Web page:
Commuter rail would be a gamechanger in the Granite State, helping to spur economic competitiveness by preventing our residents from enduring long commutes in traffic and making it easier for talented individuals in the greater region to work for employers based in New Hampshire. We must act boldly to provide relief to our commuters and improve public transportation. I’m proud the House passed my ambitious legislation to invest in our transportation infrastructure, and I look forward to sharing the insights I heard in this discussion with my colleagues as we continue working to expand commuter rail and improve our nation’s transportation infrastructure.
Expanding Access to Quality, Affordable Care
This week’s disappointing Supreme Court decision upholding the Trump Administration rule that weakens access to contraceptive coverage sets back critical progress we have made to expand access to basic, affordable health care. The Affordable Care Act ensured that contraception is fully covered by health insurance plans – to allow employers to opt-out of covering this crucial component of preventive health care is unconscionable. I will continue working to strengthen the ACA and expand access to quality, affordable care for all Americans.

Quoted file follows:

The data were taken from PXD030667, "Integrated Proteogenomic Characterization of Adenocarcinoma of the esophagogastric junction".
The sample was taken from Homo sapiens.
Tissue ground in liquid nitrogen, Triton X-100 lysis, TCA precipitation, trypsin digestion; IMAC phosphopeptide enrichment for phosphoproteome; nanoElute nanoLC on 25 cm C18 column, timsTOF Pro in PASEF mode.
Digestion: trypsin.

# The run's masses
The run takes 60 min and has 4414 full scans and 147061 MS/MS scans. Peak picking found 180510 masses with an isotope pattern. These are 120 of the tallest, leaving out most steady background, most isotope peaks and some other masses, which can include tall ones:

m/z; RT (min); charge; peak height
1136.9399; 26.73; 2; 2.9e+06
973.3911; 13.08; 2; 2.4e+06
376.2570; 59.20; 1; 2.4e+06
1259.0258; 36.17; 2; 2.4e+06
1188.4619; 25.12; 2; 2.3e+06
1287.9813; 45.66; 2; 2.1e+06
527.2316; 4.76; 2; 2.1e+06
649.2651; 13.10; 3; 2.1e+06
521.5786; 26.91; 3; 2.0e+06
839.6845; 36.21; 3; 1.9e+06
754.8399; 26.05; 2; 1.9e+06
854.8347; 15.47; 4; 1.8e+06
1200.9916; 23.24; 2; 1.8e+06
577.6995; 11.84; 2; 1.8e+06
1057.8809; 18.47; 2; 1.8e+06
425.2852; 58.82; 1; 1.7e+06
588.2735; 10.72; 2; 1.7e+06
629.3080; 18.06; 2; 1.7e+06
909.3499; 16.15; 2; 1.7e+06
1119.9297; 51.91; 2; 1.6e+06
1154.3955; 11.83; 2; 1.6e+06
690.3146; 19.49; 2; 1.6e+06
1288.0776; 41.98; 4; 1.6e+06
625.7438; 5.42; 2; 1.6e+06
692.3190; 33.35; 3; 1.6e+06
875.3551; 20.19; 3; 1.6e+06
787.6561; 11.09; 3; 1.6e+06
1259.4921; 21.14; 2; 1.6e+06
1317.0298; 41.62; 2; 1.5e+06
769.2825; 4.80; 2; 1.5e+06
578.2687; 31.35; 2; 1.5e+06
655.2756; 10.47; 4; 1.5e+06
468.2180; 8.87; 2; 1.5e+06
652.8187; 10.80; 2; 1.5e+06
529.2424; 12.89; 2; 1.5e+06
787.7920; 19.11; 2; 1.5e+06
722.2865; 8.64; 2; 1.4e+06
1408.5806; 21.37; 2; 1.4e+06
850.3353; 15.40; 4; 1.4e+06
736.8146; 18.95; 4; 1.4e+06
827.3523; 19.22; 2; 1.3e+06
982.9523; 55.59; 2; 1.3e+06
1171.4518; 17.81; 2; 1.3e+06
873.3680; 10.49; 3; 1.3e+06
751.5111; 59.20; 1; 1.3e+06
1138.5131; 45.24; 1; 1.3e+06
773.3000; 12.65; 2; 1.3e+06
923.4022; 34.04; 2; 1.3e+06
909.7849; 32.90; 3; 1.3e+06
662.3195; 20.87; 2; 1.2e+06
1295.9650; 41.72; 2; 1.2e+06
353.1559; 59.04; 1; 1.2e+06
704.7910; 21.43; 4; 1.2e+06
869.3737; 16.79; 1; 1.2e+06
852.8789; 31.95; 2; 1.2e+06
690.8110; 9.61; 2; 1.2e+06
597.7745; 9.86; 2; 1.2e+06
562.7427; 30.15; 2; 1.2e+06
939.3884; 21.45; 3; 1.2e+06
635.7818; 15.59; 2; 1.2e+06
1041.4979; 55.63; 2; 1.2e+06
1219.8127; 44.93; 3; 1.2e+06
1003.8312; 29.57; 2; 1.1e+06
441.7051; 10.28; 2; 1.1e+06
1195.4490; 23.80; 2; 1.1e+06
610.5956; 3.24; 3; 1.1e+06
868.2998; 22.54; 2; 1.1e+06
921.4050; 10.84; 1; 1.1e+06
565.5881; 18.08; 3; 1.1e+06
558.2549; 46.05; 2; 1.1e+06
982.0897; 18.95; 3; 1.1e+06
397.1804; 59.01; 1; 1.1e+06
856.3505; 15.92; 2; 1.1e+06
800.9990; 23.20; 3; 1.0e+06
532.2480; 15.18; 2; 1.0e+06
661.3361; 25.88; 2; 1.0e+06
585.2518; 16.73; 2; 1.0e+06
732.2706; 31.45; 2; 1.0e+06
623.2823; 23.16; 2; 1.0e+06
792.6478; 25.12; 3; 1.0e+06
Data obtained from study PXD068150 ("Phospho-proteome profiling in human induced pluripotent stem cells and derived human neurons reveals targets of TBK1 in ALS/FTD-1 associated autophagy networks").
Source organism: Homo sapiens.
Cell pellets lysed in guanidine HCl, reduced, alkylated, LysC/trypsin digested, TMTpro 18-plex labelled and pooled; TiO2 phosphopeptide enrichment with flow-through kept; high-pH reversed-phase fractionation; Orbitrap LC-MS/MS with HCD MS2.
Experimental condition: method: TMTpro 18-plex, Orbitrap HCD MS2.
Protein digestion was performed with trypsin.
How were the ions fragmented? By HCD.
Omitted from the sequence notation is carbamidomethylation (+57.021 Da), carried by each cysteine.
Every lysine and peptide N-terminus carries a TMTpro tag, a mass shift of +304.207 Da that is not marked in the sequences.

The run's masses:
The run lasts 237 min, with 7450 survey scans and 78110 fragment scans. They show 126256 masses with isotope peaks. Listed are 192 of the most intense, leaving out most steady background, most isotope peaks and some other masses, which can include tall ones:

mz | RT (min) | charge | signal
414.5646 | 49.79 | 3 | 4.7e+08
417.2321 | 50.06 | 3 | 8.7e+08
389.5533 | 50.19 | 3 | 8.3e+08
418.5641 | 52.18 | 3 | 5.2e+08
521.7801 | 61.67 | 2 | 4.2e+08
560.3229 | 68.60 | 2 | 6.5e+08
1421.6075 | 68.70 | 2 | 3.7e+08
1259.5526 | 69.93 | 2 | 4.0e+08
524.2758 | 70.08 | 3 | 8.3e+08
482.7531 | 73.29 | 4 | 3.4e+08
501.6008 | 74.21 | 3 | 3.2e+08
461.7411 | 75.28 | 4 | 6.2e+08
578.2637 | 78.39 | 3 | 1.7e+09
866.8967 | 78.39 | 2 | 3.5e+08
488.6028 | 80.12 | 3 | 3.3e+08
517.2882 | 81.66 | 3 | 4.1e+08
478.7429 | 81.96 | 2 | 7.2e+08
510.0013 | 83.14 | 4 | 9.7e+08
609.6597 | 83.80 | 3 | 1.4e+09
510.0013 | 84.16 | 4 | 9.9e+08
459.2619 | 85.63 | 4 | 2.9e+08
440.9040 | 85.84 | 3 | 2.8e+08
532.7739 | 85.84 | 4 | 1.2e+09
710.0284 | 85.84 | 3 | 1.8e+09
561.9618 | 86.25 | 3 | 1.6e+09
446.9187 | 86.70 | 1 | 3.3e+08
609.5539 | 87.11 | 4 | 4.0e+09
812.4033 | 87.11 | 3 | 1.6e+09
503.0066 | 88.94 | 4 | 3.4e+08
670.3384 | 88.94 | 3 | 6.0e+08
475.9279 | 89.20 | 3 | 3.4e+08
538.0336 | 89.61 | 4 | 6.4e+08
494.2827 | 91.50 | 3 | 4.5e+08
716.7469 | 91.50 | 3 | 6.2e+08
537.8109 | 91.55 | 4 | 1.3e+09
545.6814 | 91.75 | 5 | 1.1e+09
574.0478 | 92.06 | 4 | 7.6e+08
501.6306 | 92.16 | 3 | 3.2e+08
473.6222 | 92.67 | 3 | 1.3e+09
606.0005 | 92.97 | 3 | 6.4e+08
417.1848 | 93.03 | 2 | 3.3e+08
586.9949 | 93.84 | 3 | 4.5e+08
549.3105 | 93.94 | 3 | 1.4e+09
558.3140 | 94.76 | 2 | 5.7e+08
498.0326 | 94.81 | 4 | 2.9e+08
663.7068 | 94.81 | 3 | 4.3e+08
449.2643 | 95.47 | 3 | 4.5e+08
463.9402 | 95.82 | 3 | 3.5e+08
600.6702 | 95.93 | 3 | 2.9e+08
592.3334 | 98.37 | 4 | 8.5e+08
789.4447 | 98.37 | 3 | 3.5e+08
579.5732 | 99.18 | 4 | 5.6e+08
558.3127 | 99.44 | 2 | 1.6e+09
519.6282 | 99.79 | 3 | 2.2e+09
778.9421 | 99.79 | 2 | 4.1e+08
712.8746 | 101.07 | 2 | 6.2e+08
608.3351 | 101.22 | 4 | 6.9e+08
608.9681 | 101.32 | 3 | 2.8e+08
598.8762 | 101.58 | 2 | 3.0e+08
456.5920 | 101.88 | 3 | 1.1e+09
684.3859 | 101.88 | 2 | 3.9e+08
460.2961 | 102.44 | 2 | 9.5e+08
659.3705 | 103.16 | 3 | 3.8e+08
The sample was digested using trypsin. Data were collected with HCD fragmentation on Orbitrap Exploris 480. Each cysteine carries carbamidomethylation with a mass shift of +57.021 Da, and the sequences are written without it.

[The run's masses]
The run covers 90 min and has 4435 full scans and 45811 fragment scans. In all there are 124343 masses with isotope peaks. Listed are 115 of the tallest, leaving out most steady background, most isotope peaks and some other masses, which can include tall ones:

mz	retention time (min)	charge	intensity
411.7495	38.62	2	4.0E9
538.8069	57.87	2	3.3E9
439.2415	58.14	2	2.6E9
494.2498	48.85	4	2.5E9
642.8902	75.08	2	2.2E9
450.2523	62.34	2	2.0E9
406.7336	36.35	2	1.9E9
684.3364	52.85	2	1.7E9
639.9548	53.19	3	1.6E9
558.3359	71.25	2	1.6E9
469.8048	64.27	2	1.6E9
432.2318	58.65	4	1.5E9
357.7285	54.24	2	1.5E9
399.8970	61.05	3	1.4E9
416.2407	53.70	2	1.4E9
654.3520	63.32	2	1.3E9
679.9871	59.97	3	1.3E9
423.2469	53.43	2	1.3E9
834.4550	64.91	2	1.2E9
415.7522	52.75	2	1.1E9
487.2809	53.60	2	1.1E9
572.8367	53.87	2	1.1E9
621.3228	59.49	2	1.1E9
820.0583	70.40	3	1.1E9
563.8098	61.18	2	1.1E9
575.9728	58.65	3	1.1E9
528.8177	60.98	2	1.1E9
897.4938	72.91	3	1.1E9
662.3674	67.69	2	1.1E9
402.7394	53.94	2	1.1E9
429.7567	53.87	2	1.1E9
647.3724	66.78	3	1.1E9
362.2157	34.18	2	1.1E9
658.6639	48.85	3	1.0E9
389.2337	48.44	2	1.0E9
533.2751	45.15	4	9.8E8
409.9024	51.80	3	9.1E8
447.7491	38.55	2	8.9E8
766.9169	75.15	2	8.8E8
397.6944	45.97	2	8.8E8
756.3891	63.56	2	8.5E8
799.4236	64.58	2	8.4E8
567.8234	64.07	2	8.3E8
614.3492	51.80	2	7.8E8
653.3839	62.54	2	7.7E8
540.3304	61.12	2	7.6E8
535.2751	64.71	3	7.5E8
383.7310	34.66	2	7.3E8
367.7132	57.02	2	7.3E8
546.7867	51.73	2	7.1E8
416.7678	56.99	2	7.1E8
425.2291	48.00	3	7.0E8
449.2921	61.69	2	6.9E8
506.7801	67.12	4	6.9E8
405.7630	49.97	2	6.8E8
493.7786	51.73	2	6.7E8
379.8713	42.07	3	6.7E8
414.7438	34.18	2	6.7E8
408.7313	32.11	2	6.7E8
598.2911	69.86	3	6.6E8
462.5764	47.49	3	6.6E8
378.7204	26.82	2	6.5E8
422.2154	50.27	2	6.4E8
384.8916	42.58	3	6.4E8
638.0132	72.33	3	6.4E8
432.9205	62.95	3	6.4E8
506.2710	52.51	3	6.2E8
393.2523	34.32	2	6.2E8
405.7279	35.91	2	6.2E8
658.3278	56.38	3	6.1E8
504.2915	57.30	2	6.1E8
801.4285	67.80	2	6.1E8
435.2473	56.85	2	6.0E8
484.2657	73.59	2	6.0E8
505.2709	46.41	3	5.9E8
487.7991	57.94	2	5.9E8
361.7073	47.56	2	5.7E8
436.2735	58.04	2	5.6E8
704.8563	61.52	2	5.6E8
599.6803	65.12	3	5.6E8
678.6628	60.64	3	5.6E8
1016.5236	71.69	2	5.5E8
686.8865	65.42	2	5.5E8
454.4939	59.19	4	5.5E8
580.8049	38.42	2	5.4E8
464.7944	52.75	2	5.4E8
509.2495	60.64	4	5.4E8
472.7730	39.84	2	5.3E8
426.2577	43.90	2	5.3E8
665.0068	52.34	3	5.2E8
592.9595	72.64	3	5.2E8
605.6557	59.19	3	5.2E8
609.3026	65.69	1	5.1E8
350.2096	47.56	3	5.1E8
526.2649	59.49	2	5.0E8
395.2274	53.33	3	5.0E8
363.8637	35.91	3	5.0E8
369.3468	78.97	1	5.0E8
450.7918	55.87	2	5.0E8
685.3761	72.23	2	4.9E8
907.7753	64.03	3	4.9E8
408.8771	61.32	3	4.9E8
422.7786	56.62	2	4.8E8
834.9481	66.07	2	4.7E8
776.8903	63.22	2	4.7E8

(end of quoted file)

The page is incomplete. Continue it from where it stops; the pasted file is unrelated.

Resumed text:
Virtual Town Hall on Vaccine Access
On Thursday, I joined the Adult Vaccine Access Coalition to discuss my legislation, the Protecting Seniors Through Immunization Act. This bipartisan legislation would eliminate out-of-pocket costs for vaccines covered under Medicare Part D, making vaccinations more affordable for seniors. I also heard from innovators on COVID-19 vaccine development, and how we can best support public health, health care providers, and pharmacists on the ground to ensure equitable access to a COVID-19 vaccine when one is available.
Reducing Substance Use During the COVID-19 Pandemic
Yesterday, I joined Representatives Harley Rouda and Ted Budd to introduce the bipartisan Drug-Free Communities Pandemic Relief Act.